5 star energy rating

*prices based on separate contacts for the land +house


Block 5 Section 55 $515,000 Forde House + Land package

MALUA BAY 55 Illabunda Drive


5 star energy rating



Views and Pleasant Surprises Here’s a magnificent opportunity to acquire a sturdily built brick and tile residence on 626 sq m with captivating views to Pretty Point and just a short cliff top walk to the surf at McKenzies Beach or the quieter beach at Pretty Point Bay. But there’s so much more including the capacity to have a self contained unit at ground level. Beautiful use of timber, a sweeping deck, a delightful rear garden and two garages plus enclosed carport are further attractions together with a sunroom and two delightful living areas plus a large recreation room. A sunny north east aspect completes this wonderful offering.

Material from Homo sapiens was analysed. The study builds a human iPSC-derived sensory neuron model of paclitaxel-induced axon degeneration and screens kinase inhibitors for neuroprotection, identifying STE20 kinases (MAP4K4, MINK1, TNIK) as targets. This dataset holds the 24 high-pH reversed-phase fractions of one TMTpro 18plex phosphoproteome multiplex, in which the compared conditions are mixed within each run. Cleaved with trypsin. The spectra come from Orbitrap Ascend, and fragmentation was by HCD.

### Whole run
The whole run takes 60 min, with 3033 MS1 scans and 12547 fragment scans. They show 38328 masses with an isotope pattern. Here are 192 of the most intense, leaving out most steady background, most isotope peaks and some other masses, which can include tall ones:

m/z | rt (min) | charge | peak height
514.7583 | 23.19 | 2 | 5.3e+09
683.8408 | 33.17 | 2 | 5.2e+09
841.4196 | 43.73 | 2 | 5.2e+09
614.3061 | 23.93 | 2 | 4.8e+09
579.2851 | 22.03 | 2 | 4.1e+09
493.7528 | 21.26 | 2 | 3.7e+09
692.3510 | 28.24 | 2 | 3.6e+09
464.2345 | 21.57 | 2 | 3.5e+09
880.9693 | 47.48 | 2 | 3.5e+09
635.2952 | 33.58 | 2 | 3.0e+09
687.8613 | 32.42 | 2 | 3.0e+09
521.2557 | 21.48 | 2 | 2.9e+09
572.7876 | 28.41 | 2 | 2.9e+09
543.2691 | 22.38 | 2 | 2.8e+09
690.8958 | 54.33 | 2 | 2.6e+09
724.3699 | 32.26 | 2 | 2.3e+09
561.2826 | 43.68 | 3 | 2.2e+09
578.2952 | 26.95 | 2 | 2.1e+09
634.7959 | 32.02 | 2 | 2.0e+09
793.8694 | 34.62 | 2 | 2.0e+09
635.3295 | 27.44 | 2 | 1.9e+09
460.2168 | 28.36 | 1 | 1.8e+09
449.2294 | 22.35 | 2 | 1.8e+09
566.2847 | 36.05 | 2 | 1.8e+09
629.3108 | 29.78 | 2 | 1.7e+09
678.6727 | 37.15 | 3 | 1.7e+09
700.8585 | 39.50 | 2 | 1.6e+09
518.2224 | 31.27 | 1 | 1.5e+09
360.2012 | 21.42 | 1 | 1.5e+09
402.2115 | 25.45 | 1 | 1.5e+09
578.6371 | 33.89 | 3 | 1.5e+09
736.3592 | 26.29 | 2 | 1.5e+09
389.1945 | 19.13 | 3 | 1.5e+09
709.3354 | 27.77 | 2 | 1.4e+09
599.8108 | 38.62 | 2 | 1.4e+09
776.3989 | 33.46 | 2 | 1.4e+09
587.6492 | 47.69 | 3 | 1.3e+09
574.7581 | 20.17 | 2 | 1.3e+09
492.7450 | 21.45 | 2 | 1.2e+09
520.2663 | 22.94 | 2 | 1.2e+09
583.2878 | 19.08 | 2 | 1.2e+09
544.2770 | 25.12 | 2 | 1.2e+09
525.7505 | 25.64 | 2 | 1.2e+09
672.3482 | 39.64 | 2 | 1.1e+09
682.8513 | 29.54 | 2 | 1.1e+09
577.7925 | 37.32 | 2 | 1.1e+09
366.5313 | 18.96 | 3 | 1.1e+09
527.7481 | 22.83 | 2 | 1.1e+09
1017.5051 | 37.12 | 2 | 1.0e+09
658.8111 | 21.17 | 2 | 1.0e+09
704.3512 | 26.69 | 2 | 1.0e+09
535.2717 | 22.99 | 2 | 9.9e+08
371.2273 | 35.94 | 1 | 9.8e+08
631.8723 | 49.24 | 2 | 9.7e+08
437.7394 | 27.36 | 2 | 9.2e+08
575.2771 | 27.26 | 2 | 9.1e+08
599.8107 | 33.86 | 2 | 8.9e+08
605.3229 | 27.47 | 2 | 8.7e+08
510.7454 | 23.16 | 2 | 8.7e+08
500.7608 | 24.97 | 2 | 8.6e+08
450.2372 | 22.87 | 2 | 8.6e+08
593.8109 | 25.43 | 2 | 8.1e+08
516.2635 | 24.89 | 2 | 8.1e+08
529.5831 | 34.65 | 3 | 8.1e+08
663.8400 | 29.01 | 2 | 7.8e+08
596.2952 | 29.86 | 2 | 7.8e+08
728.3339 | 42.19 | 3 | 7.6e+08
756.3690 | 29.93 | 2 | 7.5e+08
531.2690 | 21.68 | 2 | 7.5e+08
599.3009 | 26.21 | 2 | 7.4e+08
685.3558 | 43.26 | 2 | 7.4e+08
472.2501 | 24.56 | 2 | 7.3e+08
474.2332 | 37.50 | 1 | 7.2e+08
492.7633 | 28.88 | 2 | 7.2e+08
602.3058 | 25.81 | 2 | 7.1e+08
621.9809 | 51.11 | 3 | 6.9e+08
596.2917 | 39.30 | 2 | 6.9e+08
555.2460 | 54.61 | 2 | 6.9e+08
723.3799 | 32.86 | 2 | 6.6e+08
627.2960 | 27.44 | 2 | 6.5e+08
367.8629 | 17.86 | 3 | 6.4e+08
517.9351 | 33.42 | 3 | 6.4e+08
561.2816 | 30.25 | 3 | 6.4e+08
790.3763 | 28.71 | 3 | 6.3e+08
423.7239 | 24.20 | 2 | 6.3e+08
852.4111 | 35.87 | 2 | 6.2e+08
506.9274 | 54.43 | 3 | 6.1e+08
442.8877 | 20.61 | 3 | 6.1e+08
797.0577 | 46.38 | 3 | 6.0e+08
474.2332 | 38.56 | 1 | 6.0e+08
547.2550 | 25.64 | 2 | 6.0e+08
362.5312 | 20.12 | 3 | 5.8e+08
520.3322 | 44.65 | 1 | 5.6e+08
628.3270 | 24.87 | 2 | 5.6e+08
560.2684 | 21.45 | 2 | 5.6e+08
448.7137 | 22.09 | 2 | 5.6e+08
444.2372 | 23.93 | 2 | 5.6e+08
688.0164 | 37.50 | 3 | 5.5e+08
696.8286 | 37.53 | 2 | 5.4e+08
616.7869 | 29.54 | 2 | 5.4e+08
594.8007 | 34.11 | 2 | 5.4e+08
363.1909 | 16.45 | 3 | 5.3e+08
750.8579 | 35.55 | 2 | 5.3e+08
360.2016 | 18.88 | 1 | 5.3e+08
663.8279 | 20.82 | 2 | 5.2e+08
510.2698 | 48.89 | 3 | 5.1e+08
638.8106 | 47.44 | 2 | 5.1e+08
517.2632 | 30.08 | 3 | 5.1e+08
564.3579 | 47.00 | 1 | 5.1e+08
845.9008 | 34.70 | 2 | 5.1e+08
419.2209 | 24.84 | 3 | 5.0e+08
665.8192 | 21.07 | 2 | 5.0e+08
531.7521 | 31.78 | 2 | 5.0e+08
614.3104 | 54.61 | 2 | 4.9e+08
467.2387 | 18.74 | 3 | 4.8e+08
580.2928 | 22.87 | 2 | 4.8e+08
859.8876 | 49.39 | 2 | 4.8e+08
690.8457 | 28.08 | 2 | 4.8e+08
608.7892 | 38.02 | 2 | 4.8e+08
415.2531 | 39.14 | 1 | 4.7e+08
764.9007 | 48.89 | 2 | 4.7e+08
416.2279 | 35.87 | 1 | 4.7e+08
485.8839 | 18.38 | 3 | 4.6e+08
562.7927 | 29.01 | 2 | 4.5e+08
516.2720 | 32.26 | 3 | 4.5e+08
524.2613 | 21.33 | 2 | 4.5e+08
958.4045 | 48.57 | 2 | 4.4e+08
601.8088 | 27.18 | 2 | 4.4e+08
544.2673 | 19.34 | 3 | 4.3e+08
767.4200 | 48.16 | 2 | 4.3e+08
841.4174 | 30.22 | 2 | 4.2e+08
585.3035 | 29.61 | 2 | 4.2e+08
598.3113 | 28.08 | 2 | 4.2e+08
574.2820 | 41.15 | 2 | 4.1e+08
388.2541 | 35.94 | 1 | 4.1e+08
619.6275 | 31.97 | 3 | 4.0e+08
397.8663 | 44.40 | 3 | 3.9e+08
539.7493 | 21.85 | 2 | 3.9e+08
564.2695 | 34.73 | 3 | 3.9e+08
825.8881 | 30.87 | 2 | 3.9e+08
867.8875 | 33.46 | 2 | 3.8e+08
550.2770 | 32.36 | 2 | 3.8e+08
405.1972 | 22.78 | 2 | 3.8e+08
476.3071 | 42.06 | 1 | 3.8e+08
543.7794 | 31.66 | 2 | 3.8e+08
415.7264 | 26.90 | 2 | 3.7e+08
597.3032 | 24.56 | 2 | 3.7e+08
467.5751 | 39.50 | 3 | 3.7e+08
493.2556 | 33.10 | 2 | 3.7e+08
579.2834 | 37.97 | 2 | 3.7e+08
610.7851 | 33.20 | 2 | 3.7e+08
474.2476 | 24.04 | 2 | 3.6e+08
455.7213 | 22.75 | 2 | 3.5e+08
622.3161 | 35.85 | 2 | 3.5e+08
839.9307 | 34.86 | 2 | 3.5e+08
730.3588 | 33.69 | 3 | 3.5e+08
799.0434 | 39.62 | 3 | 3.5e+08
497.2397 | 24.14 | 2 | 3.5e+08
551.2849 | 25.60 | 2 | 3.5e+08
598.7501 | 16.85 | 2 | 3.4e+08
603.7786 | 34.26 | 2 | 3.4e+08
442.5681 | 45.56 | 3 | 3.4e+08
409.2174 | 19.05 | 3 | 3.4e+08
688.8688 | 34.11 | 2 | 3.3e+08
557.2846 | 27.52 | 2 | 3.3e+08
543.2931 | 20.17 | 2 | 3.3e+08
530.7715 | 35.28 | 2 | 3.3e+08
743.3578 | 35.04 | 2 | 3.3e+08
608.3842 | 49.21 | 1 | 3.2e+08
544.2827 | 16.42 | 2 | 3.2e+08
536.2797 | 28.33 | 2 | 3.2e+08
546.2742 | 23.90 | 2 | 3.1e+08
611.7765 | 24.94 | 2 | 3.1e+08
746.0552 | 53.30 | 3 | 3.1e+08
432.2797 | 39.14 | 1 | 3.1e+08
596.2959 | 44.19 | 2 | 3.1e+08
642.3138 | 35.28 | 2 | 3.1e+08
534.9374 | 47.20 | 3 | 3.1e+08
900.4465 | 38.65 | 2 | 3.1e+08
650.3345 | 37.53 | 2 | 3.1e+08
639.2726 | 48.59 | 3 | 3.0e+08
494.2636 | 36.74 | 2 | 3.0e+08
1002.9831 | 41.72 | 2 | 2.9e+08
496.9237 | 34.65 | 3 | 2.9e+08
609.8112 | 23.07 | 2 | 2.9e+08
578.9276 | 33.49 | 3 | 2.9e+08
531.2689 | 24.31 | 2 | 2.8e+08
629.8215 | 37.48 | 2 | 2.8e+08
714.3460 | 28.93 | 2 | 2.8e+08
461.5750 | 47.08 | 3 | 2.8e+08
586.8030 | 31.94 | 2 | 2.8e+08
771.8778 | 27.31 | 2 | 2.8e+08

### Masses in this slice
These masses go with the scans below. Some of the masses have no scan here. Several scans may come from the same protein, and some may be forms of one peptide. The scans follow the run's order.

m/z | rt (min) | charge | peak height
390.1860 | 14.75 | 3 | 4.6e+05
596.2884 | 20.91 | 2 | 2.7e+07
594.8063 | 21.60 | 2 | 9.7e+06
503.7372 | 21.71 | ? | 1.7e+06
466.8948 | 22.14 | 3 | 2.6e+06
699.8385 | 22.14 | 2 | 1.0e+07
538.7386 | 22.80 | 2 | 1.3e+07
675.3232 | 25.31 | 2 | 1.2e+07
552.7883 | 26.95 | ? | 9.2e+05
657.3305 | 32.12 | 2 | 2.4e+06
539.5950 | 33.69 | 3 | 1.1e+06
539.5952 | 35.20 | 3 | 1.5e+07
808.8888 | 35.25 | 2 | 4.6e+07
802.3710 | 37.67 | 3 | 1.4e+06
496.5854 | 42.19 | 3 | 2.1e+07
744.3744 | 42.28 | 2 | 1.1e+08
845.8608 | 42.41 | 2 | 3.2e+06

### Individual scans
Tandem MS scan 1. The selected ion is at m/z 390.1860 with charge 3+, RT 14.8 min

• Architect designed Tri-level 4 bedroom family home • 583m2 block in quiet street location with views • Separate living & rumpus rooms • Separate Main bedroom with designer ensuite • Double garage + internal access • Fencing & concrete driveway • 5,000 ltr rain water tank • Downlights to all living areas • Build time guarantee

Block 3 Section 27 $599,000 Forde House + Land package

ROSEDALE 50 Tranquil Bay Place

5 star energy rating




A Rosedale Treasure Price by negotiation View 9.5.09 @ 2pm, or by appointment Caryl Haslem 0418 564 599